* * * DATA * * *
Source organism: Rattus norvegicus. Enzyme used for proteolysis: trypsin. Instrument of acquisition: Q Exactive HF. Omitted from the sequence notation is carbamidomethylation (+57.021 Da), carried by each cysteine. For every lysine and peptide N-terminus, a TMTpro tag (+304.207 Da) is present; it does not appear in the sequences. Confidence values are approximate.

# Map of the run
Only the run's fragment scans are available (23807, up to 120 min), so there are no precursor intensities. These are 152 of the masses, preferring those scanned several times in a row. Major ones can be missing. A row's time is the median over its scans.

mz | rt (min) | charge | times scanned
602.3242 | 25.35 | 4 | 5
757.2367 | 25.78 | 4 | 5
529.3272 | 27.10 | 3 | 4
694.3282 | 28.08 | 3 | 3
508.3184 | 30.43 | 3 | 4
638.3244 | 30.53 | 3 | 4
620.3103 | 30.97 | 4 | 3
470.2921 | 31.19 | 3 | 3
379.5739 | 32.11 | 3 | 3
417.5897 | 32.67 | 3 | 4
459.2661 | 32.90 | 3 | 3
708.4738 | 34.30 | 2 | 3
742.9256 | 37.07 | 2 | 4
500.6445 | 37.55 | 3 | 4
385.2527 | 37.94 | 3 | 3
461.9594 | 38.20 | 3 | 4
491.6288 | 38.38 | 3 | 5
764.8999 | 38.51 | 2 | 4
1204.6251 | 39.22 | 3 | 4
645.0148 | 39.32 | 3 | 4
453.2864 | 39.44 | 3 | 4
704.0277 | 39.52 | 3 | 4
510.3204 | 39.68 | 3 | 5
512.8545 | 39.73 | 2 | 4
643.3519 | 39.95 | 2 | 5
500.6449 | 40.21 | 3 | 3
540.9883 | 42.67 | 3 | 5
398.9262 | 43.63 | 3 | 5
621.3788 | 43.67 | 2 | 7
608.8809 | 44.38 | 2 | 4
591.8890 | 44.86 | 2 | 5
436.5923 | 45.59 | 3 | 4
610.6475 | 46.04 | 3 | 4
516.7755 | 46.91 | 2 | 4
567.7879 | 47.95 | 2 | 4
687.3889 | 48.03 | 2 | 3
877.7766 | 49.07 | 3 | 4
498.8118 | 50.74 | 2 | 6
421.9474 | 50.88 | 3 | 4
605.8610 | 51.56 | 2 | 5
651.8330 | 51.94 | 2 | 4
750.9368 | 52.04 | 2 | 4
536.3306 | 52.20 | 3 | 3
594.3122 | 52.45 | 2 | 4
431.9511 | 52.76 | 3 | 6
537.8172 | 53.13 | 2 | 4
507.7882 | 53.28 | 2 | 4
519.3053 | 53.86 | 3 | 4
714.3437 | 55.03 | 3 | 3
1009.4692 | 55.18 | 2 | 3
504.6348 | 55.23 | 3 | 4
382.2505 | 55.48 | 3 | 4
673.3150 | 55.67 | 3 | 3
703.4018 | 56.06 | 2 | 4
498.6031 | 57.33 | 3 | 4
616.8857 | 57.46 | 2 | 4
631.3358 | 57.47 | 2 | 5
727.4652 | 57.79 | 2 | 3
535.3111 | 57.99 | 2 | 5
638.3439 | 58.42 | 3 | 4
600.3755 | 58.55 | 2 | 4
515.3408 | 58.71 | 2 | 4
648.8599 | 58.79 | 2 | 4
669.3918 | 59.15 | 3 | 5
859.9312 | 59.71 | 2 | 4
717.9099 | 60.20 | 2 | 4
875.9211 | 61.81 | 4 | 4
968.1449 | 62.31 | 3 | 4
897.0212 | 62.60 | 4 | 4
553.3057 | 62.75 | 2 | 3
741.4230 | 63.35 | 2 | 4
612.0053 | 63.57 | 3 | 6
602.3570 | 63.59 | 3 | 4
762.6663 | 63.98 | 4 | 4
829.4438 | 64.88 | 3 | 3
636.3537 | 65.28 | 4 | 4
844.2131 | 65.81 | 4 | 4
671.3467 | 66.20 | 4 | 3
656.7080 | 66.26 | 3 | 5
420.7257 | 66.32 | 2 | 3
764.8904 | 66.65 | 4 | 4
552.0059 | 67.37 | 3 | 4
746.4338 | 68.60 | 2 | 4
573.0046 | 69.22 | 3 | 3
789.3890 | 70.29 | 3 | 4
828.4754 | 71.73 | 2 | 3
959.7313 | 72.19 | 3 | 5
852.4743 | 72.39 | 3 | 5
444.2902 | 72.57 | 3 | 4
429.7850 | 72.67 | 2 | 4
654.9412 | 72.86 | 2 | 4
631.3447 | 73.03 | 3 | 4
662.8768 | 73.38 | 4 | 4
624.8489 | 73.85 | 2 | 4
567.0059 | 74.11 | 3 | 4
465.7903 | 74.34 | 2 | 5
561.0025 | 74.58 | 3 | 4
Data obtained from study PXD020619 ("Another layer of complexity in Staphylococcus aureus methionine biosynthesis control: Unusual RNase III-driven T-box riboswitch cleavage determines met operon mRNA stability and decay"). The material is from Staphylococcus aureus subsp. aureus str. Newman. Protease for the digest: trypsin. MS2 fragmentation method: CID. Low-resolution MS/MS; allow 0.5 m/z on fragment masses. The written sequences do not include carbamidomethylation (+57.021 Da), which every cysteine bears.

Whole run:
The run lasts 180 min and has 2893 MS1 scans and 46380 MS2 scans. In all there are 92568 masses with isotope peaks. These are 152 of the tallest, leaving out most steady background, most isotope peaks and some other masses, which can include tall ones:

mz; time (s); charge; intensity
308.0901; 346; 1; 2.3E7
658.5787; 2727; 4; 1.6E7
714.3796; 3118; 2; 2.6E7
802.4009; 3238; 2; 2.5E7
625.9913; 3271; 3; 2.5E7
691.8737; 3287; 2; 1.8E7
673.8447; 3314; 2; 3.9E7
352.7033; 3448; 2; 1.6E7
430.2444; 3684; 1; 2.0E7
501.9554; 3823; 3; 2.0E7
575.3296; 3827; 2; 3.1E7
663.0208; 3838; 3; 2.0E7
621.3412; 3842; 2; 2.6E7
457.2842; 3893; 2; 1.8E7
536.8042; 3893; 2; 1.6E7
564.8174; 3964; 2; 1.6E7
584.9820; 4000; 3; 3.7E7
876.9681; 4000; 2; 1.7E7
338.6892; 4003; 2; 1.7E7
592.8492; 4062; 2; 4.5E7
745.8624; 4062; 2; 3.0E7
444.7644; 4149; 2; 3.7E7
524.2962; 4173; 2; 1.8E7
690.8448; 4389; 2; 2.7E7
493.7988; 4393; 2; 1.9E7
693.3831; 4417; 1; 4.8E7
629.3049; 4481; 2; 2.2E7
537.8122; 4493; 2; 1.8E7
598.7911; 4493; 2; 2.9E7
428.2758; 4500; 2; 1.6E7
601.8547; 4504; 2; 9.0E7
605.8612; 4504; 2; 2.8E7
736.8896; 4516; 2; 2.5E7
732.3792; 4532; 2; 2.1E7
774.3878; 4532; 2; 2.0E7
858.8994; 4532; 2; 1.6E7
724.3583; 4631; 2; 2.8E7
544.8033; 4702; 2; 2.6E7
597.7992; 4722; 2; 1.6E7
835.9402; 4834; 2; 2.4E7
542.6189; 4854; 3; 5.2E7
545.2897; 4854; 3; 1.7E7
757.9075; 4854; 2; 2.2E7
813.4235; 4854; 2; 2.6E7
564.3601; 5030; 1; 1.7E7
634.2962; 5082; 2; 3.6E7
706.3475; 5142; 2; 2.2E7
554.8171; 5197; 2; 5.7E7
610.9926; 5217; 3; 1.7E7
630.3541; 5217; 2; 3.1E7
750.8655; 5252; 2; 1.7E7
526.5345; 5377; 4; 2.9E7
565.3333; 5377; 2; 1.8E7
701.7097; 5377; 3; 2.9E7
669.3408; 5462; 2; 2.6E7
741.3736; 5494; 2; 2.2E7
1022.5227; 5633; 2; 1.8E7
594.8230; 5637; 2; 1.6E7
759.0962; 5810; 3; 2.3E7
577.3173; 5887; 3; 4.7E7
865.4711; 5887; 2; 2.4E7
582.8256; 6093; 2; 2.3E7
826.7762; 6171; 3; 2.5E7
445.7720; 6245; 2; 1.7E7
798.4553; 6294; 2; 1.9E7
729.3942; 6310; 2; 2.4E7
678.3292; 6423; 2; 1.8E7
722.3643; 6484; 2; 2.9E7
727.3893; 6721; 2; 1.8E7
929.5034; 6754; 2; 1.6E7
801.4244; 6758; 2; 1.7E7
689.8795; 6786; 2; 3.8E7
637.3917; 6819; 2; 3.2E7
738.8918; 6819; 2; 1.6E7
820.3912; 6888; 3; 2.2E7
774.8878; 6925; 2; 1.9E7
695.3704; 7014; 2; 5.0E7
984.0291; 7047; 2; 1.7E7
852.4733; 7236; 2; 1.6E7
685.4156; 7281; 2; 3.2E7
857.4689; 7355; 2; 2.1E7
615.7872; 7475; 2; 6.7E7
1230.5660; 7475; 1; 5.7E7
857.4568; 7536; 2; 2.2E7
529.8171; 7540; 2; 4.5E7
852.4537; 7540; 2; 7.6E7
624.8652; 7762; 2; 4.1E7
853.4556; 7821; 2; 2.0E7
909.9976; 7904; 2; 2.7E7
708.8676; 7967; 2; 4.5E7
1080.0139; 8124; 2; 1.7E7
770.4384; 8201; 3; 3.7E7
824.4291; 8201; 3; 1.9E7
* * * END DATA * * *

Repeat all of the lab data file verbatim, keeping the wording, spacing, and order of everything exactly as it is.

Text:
Source organism: Rattus norvegicus. Enzyme used for proteolysis: trypsin. Instrument of acquisition: Q Exactive HF. Omitted from the sequence notation is carbamidomethylation (+57.021 Da), carried by each cysteine. For every lysine and peptide N-terminus, a TMTpro tag (+304.207 Da) is present; it does not appear in the sequences. Confidence values are approximate.

# Map of the run
Only the run's fragment scans are available (23807, up to 120 min), so there are no precursor intensities. These are 152 of the masses, preferring those scanned several times in a row. Major ones can be missing. A row's time is the median over its scans.

mz | rt (min) | charge | times scanned
602.3242 | 25.35 | 4 | 5
757.2367 | 25.78 | 4 | 5
529.3272 | 27.10 | 3 | 4
694.3282 | 28.08 | 3 | 3
508.3184 | 30.43 | 3 | 4
638.3244 | 30.53 | 3 | 4
620.3103 | 30.97 | 4 | 3
470.2921 | 31.19 | 3 | 3
379.5739 | 32.11 | 3 | 3
417.5897 | 32.67 | 3 | 4
459.2661 | 32.90 | 3 | 3
708.4738 | 34.30 | 2 | 3
742.9256 | 37.07 | 2 | 4
500.6445 | 37.55 | 3 | 4
385.2527 | 37.94 | 3 | 3
461.9594 | 38.20 | 3 | 4
491.6288 | 38.38 | 3 | 5
764.8999 | 38.51 | 2 | 4
1204.6251 | 39.22 | 3 | 4
645.0148 | 39.32 | 3 | 4
453.2864 | 39.44 | 3 | 4
704.0277 | 39.52 | 3 | 4
510.3204 | 39.68 | 3 | 5
512.8545 | 39.73 | 2 | 4
643.3519 | 39.95 | 2 | 5
500.6449 | 40.21 | 3 | 3
540.9883 | 42.67 | 3 | 5
398.9262 | 43.63 | 3 | 5
621.3788 | 43.67 | 2 | 7
608.8809 | 44.38 | 2 | 4
591.8890 | 44.86 | 2 | 5
436.5923 | 45.59 | 3 | 4
610.6475 | 46.04 | 3 | 4
516.7755 | 46.91 | 2 | 4
567.7879 | 47.95 | 2 | 4
687.3889 | 48.03 | 2 | 3
877.7766 | 49.07 | 3 | 4
498.8118 | 50.74 | 2 | 6
421.9474 | 50.88 | 3 | 4
605.8610 | 51.56 | 2 | 5
651.8330 | 51.94 | 2 | 4
750.9368 | 52.04 | 2 | 4
536.3306 | 52.20 | 3 | 3
594.3122 | 52.45 | 2 | 4
431.9511 | 52.76 | 3 | 6
537.8172 | 53.13 | 2 | 4
507.7882 | 53.28 | 2 | 4
519.3053 | 53.86 | 3 | 4
714.3437 | 55.03 | 3 | 3
1009.4692 | 55.18 | 2 | 3
504.6348 | 55.23 | 3 | 4
382.2505 | 55.48 | 3 | 4
673.3150 | 55.67 | 3 | 3
703.4018 | 56.06 | 2 | 4
498.6031 | 57.33 | 3 | 4
616.8857 | 57.46 | 2 | 4
631.3358 | 57.47 | 2 | 5
727.4652 | 57.79 | 2 | 3
535.3111 | 57.99 | 2 | 5
638.3439 | 58.42 | 3 | 4
600.3755 | 58.55 | 2 | 4
515.3408 | 58.71 | 2 | 4
648.8599 | 58.79 | 2 | 4
669.3918 | 59.15 | 3 | 5
859.9312 | 59.71 | 2 | 4
717.9099 | 60.20 | 2 | 4
875.9211 | 61.81 | 4 | 4
968.1449 | 62.31 | 3 | 4
897.0212 | 62.60 | 4 | 4
553.3057 | 62.75 | 2 | 3
741.4230 | 63.35 | 2 | 4
612.0053 | 63.57 | 3 | 6
602.3570 | 63.59 | 3 | 4
762.6663 | 63.98 | 4 | 4
829.4438 | 64.88 | 3 | 3
636.3537 | 65.28 | 4 | 4
844.2131 | 65.81 | 4 | 4
671.3467 | 66.20 | 4 | 3
656.7080 | 66.26 | 3 | 5
420.7257 | 66.32 | 2 | 3
764.8904 | 66.65 | 4 | 4
552.0059 | 67.37 | 3 | 4
746.4338 | 68.60 | 2 | 4
573.0046 | 69.22 | 3 | 3
789.3890 | 70.29 | 3 | 4
828.4754 | 71.73 | 2 | 3
959.7313 | 72.19 | 3 | 5
852.4743 | 72.39 | 3 | 5
444.2902 | 72.57 | 3 | 4
429.7850 | 72.67 | 2 | 4
654.9412 | 72.86 | 2 | 4
631.3447 | 73.03 | 3 | 4
662.8768 | 73.38 | 4 | 4
624.8489 | 73.85 | 2 | 4
567.0059 | 74.11 | 3 | 4
465.7903 | 74.34 | 2 | 5
561.0025 | 74.58 | 3 | 4
Data obtained from study PXD020619 ("Another layer of complexity in Staphylococcus aureus methionine biosynthesis control: Unusual RNase III-driven T-box riboswitch cleavage determines met operon mRNA stability and decay"). The material is from Staphylococcus aureus subsp. aureus str. Newman. Protease for the digest: trypsin. MS2 fragmentation method: CID. Low-resolution MS/MS; allow 0.5 m/z on fragment masses. The written sequences do not include carbamidomethylation (+57.021 Da), which every cysteine bears.

Whole run:
The run lasts 180 min and has 2893 MS1 scans and 46380 MS2 scans. In all there are 92568 masses with isotope peaks. These are 152 of the tallest, leaving out most steady background, most isotope peaks and some other masses, which can include tall ones:

mz; time (s); charge; intensity
308.0901; 346; 1; 2.3E7
658.5787; 2727; 4; 1.6E7
714.3796; 3118; 2; 2.6E7
802.4009; 3238; 2; 2.5E7
625.9913; 3271; 3; 2.5E7
691.8737; 3287; 2; 1.8E7
673.8447; 3314; 2; 3.9E7
352.7033; 3448; 2; 1.6E7
430.2444; 3684; 1; 2.0E7
501.9554; 3823; 3; 2.0E7
575.3296; 3827; 2; 3.1E7
663.0208; 3838; 3; 2.0E7
621.3412; 3842; 2; 2.6E7
457.2842; 3893; 2; 1.8E7
536.8042; 3893; 2; 1.6E7
564.8174; 3964; 2; 1.6E7
584.9820; 4000; 3; 3.7E7
876.9681; 4000; 2; 1.7E7
338.6892; 4003; 2; 1.7E7
592.8492; 4062; 2; 4.5E7
745.8624; 4062; 2; 3.0E7
444.7644; 4149; 2; 3.7E7
524.2962; 4173; 2; 1.8E7
690.8448; 4389; 2; 2.7E7
493.7988; 4393; 2; 1.9E7
693.3831; 4417; 1; 4.8E7
629.3049; 4481; 2; 2.2E7
537.8122; 4493; 2; 1.8E7
598.7911; 4493; 2; 2.9E7
428.2758; 4500; 2; 1.6E7
601.8547; 4504; 2; 9.0E7
605.8612; 4504; 2; 2.8E7
736.8896; 4516; 2; 2.5E7
732.3792; 4532; 2; 2.1E7
774.3878; 4532; 2; 2.0E7
858.8994; 4532; 2; 1.6E7
724.3583; 4631; 2; 2.8E7
544.8033; 4702; 2; 2.6E7
597.7992; 4722; 2; 1.6E7
835.9402; 4834; 2; 2.4E7
542.6189; 4854; 3; 5.2E7
545.2897; 4854; 3; 1.7E7
757.9075; 4854; 2; 2.2E7
813.4235; 4854; 2; 2.6E7
564.3601; 5030; 1; 1.7E7
634.2962; 5082; 2; 3.6E7
706.3475; 5142; 2; 2.2E7
554.8171; 5197; 2; 5.7E7
610.9926; 5217; 3; 1.7E7
630.3541; 5217; 2; 3.1E7
750.8655; 5252; 2; 1.7E7
526.5345; 5377; 4; 2.9E7
565.3333; 5377; 2; 1.8E7
701.7097; 5377; 3; 2.9E7
669.3408; 5462; 2; 2.6E7
741.3736; 5494; 2; 2.2E7
1022.5227; 5633; 2; 1.8E7
594.8230; 5637; 2; 1.6E7
759.0962; 5810; 3; 2.3E7
577.3173; 5887; 3; 4.7E7
865.4711; 5887; 2; 2.4E7
582.8256; 6093; 2; 2.3E7
826.7762; 6171; 3; 2.5E7
445.7720; 6245; 2; 1.7E7
798.4553; 6294; 2; 1.9E7
729.3942; 6310; 2; 2.4E7
678.3292; 6423; 2; 1.8E7
722.3643; 6484; 2; 2.9E7
727.3893; 6721; 2; 1.8E7
929.5034; 6754; 2; 1.6E7
801.4244; 6758; 2; 1.7E7
689.8795; 6786; 2; 3.8E7
637.3917; 6819; 2; 3.2E7
738.8918; 6819; 2; 1.6E7
820.3912; 6888; 3; 2.2E7
774.8878; 6925; 2; 1.9E7
695.3704; 7014; 2; 5.0E7
984.0291; 7047; 2; 1.7E7
852.4733; 7236; 2; 1.6E7
685.4156; 7281; 2; 3.2E7
857.4689; 7355; 2; 2.1E7
615.7872; 7475; 2; 6.7E7
1230.5660; 7475; 1; 5.7E7
857.4568; 7536; 2; 2.2E7
529.8171; 7540; 2; 4.5E7
852.4537; 7540; 2; 7.6E7
624.8652; 7762; 2; 4.1E7
853.4556; 7821; 2; 2.0E7
909.9976; 7904; 2; 2.7E7
708.8676; 7967; 2; 4.5E7
1080.0139; 8124; 2; 1.7E7
770.4384; 8201; 3; 3.7E7
824.4291; 8201; 3; 1.9E7